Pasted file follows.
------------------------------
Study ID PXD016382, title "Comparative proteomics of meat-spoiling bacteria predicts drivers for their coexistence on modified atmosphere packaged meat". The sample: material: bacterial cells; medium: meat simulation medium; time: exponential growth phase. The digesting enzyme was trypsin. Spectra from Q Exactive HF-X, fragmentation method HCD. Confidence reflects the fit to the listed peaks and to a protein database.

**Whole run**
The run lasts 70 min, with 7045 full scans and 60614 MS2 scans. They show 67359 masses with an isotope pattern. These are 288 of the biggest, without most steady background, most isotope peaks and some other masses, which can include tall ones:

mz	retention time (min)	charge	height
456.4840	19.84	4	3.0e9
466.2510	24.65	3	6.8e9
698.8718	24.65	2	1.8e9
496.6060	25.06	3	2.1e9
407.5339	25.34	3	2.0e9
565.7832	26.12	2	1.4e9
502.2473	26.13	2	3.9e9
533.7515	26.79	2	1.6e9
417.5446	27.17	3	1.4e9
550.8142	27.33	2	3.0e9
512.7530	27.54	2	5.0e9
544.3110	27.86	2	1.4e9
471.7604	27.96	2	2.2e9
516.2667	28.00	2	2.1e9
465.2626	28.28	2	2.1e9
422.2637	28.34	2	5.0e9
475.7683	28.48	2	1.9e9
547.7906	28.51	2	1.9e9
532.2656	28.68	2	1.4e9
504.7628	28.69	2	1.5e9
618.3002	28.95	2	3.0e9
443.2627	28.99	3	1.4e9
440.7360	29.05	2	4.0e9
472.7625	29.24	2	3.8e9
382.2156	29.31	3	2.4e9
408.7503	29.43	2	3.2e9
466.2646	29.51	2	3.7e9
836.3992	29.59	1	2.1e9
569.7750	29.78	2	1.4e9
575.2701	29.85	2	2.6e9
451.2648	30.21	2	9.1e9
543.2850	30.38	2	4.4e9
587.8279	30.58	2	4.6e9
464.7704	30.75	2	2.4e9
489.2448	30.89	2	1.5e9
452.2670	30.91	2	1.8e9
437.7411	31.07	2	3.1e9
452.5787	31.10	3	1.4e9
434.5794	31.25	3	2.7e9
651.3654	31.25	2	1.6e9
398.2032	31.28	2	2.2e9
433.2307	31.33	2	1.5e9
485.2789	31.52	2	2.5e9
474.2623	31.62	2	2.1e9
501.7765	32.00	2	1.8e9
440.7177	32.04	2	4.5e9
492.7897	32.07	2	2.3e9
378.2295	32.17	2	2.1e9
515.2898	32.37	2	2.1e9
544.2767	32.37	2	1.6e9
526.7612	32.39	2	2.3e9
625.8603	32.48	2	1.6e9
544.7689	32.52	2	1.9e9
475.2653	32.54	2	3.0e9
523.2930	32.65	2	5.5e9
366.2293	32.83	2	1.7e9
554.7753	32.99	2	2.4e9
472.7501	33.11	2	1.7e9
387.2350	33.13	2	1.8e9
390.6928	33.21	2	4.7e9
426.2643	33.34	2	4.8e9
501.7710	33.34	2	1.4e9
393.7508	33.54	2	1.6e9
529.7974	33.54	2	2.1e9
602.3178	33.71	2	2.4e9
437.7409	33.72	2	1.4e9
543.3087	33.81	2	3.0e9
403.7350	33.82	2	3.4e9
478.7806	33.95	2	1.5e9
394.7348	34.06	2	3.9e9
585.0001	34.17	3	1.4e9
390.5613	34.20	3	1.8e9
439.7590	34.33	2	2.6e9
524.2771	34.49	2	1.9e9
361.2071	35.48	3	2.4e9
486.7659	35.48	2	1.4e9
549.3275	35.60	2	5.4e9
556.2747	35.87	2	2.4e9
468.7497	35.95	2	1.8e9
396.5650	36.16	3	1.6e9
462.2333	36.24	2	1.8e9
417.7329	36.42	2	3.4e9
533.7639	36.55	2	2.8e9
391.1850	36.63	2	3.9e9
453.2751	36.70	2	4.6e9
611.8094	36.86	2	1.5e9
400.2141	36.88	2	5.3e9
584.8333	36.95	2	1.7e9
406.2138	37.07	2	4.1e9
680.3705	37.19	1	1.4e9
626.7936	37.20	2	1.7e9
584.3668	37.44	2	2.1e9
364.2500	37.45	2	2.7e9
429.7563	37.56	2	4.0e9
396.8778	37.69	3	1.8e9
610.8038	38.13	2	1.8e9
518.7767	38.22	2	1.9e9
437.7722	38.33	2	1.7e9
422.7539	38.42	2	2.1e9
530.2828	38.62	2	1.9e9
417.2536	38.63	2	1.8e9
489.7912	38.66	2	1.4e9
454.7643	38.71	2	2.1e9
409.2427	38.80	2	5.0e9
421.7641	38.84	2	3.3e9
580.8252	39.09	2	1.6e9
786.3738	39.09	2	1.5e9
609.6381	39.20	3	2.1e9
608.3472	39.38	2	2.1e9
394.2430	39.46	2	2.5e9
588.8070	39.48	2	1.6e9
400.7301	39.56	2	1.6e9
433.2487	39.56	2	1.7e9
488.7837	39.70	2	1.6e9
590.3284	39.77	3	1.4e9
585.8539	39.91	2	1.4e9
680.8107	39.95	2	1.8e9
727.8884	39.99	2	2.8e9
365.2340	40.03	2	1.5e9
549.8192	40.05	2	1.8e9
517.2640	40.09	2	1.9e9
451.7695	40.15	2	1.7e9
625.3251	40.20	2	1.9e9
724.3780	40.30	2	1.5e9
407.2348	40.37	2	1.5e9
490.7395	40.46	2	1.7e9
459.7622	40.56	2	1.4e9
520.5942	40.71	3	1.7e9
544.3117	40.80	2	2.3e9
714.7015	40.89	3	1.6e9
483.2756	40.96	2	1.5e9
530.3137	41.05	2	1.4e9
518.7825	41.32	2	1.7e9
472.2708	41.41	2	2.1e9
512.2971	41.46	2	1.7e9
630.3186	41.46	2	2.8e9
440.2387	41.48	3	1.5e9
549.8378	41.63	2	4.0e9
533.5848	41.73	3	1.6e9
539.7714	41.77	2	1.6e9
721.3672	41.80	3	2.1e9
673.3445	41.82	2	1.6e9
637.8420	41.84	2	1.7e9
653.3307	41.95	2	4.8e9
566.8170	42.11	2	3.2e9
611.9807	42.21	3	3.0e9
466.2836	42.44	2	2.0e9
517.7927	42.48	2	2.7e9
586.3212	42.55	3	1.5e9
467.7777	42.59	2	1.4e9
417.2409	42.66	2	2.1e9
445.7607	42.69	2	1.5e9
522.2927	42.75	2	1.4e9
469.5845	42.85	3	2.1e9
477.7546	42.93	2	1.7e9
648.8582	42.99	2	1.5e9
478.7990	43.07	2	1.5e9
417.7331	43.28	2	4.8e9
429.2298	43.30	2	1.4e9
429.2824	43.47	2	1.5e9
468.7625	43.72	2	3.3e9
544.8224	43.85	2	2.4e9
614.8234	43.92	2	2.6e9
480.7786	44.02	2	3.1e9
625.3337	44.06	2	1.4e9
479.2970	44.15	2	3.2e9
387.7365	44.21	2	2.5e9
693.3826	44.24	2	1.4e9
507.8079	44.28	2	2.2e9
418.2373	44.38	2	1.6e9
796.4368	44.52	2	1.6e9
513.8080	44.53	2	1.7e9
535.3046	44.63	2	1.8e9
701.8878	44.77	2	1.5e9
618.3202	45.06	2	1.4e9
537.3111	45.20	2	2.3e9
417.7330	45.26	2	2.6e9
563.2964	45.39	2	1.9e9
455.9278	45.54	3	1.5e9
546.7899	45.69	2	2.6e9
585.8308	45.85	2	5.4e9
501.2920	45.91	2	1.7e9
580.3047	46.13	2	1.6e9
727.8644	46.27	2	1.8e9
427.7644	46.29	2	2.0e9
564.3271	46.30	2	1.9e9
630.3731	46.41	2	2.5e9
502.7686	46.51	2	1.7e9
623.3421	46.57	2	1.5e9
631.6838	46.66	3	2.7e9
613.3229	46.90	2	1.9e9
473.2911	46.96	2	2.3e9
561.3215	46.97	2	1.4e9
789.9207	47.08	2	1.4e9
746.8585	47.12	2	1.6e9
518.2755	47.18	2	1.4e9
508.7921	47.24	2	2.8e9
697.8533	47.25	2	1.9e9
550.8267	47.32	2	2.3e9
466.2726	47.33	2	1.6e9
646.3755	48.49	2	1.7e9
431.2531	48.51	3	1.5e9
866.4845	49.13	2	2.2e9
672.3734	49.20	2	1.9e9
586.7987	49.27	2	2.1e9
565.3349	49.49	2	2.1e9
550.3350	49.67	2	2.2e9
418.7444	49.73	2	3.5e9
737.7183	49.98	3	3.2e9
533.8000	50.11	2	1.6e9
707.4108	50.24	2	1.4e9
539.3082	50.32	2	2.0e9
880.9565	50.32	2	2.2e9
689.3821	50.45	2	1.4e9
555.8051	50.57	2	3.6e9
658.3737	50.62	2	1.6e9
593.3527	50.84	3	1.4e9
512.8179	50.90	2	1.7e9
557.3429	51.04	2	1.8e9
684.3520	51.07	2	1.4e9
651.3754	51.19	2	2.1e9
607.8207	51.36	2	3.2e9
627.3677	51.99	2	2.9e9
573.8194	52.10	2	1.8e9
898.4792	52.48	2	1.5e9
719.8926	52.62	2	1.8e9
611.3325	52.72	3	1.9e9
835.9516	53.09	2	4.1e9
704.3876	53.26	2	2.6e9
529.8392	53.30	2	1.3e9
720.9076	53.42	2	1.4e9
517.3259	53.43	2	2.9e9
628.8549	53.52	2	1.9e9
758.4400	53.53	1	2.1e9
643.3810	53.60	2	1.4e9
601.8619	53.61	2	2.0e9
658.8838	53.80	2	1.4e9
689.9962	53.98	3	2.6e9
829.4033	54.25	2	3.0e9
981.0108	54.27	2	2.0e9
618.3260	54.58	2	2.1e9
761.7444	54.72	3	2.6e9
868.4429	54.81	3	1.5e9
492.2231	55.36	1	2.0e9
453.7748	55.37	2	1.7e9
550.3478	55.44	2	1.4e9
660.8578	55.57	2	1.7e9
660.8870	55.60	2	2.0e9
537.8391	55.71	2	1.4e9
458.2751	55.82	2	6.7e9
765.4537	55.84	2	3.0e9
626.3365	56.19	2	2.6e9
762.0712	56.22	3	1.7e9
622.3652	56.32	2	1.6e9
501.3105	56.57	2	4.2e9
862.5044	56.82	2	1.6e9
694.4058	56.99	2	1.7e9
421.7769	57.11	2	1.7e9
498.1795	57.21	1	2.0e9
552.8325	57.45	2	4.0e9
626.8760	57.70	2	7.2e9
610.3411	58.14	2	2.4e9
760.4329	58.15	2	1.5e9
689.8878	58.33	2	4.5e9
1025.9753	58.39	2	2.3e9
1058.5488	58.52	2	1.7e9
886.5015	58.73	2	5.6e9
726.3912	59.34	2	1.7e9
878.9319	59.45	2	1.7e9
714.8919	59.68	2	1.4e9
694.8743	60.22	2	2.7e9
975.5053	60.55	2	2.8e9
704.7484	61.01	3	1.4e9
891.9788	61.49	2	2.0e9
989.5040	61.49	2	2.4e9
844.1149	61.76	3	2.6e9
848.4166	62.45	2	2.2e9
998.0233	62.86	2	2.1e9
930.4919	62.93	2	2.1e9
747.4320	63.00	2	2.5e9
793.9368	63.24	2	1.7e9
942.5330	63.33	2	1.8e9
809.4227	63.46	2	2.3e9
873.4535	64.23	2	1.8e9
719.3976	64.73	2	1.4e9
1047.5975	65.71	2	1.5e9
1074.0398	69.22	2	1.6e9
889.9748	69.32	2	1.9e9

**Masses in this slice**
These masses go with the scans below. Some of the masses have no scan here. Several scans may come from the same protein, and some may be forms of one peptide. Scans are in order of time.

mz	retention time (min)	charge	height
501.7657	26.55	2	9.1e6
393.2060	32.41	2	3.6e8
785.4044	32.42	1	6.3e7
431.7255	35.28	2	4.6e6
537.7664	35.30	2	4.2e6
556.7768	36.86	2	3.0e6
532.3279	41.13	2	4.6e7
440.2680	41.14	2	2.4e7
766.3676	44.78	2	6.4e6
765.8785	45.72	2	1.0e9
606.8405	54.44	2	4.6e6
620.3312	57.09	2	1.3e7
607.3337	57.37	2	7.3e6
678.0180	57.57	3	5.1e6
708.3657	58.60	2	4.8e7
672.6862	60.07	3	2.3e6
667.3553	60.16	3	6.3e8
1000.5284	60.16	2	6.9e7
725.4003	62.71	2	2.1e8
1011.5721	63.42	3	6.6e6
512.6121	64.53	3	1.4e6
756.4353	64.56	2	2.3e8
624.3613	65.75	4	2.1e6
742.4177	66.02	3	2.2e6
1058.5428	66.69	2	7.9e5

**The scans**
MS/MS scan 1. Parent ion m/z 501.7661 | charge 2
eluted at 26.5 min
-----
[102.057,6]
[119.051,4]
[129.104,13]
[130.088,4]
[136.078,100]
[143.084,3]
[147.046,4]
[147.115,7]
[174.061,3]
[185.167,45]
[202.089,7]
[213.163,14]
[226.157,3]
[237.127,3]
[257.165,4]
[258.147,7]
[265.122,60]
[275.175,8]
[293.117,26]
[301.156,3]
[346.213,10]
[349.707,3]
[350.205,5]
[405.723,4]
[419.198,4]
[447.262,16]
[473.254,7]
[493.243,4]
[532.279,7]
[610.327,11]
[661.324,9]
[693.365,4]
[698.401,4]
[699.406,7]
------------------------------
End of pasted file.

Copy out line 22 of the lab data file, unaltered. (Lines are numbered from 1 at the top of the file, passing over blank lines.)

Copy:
547.7906	28.51	2	1.9e9